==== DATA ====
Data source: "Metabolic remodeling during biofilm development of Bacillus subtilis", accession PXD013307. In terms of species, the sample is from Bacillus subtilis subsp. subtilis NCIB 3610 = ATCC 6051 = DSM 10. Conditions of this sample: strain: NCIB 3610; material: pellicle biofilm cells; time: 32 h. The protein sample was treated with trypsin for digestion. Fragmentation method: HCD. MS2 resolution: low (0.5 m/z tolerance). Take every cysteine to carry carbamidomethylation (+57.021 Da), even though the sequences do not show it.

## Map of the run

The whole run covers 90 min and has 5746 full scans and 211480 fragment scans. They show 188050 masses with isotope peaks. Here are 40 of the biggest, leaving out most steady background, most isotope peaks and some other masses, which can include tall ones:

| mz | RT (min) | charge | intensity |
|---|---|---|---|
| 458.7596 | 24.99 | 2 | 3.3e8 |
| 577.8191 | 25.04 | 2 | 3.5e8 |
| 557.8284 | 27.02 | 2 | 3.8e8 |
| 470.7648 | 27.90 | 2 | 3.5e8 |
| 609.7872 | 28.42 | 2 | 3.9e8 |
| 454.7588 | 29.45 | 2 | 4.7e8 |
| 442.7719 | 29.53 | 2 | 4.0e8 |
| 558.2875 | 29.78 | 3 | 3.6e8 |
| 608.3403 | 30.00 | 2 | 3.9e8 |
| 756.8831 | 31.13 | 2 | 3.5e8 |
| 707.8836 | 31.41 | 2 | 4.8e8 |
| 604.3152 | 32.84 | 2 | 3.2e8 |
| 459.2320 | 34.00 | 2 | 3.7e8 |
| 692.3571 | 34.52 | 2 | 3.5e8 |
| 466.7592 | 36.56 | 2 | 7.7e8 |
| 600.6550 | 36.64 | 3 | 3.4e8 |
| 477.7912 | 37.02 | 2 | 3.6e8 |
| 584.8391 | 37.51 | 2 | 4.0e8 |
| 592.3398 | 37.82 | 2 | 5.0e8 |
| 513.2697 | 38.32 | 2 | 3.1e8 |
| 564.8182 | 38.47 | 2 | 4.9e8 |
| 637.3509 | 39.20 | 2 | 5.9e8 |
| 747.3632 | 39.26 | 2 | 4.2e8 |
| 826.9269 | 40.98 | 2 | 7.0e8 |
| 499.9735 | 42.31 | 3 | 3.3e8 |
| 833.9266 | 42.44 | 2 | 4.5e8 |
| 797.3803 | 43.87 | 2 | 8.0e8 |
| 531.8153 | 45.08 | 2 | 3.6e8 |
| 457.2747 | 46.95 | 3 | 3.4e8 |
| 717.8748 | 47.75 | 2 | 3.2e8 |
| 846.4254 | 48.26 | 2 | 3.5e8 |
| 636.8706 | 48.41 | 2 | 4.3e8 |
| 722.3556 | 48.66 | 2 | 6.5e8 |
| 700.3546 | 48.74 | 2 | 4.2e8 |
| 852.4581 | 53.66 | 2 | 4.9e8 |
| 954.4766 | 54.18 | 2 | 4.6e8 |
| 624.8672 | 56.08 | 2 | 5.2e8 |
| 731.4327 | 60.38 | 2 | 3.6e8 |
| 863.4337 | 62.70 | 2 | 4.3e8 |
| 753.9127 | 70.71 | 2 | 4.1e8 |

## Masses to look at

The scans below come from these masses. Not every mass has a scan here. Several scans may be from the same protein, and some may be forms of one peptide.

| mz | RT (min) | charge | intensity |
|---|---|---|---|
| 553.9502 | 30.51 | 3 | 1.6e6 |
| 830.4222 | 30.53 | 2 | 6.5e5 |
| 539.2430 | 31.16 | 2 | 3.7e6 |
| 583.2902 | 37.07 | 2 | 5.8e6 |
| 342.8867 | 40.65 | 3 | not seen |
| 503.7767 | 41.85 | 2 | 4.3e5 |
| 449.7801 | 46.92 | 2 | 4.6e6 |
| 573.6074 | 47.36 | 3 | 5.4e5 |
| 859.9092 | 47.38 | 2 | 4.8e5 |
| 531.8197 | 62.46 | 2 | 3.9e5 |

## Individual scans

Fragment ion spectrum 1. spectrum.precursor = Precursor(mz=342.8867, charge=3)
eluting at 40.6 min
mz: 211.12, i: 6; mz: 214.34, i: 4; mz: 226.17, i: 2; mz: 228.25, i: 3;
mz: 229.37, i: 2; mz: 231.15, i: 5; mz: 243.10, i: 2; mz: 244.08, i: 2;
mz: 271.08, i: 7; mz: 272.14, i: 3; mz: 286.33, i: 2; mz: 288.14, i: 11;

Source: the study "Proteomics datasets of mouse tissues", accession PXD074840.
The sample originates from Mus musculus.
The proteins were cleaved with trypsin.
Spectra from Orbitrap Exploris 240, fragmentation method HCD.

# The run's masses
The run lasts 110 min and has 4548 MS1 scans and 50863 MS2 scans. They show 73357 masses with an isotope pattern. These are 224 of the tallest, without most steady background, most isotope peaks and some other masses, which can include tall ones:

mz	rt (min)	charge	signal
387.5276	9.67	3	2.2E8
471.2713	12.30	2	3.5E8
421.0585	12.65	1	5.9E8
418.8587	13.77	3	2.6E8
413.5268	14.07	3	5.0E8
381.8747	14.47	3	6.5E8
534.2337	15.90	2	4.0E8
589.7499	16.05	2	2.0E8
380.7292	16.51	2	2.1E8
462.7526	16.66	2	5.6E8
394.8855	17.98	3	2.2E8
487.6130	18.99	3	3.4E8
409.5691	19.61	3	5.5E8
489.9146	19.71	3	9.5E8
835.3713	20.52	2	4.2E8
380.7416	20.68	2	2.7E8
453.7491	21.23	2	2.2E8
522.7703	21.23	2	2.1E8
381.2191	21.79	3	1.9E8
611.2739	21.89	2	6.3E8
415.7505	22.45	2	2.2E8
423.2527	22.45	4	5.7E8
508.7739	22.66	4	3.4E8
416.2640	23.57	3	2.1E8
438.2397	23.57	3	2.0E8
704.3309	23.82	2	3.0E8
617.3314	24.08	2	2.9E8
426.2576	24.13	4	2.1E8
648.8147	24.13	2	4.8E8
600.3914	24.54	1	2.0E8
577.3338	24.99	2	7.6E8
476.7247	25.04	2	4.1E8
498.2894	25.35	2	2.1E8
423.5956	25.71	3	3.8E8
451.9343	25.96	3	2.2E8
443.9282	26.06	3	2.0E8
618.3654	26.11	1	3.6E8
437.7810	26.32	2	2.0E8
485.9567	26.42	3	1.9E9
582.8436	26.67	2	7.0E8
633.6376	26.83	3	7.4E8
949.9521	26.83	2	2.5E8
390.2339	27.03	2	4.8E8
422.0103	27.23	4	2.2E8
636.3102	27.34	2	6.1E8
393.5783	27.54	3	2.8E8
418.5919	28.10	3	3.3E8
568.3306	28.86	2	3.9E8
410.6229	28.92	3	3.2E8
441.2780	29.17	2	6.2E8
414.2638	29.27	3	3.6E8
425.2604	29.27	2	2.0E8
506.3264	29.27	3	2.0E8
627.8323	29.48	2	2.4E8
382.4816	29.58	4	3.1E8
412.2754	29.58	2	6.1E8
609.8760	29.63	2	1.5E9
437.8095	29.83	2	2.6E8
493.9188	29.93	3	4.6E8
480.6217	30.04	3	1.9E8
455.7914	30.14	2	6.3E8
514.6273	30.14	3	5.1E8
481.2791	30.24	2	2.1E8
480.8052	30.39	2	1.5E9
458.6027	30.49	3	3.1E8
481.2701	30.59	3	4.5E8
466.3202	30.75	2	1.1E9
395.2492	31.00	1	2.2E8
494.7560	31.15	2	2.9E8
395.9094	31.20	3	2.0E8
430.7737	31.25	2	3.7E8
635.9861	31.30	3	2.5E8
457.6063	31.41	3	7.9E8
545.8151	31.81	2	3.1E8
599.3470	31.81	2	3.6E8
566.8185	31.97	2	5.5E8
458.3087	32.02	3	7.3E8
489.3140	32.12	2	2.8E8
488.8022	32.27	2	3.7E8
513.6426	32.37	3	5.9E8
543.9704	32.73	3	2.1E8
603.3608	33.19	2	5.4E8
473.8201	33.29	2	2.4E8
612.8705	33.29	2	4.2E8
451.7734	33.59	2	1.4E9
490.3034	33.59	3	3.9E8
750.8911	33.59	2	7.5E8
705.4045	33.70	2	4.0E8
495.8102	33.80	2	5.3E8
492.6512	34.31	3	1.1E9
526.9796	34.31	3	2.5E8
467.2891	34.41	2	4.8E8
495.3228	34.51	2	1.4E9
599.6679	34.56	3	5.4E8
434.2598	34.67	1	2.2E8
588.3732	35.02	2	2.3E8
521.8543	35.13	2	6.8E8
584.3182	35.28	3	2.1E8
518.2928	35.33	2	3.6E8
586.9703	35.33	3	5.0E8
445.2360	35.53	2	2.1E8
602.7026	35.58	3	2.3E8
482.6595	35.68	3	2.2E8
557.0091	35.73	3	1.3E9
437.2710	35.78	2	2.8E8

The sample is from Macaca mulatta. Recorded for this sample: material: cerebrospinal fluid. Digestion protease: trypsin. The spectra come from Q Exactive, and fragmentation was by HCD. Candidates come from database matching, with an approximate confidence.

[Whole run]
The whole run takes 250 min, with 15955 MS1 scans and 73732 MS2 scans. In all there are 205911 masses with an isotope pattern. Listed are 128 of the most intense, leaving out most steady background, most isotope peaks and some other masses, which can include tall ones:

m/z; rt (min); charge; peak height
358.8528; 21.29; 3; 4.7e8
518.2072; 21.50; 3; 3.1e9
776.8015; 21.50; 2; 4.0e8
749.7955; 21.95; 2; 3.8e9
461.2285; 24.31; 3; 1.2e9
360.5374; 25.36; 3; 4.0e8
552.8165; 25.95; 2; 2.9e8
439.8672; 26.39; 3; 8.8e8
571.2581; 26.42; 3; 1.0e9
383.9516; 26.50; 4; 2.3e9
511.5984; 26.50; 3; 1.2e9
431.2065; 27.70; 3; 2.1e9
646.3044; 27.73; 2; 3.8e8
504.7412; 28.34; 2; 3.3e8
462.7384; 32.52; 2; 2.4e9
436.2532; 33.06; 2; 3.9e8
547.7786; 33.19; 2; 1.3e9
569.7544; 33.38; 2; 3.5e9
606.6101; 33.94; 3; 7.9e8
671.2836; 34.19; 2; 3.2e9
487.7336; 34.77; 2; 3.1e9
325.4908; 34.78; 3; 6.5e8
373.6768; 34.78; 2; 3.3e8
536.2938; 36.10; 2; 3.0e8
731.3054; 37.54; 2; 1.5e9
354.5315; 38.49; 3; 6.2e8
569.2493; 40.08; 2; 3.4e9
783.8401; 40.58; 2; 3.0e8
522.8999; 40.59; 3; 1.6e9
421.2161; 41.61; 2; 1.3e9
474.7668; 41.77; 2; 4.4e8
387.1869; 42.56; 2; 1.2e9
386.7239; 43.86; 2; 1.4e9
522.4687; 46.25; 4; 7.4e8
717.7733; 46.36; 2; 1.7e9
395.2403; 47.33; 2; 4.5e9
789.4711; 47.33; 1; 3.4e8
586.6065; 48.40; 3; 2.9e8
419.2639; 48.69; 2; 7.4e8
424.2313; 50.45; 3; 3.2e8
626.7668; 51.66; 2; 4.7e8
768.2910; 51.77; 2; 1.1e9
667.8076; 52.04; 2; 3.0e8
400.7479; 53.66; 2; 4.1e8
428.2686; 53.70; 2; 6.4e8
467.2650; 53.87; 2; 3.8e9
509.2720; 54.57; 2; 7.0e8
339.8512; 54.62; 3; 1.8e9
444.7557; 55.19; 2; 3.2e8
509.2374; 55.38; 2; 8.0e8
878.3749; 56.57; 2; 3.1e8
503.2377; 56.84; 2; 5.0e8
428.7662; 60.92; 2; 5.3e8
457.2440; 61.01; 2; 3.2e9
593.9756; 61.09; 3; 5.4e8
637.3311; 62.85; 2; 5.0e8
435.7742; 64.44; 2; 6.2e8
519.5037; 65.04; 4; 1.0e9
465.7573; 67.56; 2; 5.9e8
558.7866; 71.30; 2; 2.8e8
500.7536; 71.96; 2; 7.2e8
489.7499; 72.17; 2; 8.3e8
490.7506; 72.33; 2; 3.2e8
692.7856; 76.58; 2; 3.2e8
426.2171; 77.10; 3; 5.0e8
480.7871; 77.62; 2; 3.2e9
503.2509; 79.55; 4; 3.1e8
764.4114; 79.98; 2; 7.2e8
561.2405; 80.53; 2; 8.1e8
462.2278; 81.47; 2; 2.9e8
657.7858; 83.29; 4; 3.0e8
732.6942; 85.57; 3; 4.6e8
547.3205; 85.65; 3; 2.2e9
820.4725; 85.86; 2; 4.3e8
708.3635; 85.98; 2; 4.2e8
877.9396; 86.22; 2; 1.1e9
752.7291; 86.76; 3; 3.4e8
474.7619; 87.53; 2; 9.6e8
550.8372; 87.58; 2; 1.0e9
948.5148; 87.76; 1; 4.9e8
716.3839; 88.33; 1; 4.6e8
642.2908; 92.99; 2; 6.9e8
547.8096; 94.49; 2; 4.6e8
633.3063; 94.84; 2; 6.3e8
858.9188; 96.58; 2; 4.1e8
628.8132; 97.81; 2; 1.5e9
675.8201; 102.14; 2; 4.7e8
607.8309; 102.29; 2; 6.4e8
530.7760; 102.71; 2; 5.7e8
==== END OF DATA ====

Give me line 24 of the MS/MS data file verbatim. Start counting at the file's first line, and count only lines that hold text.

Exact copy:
| 592.3398 | 37.82 | 2 | 5.0e8 |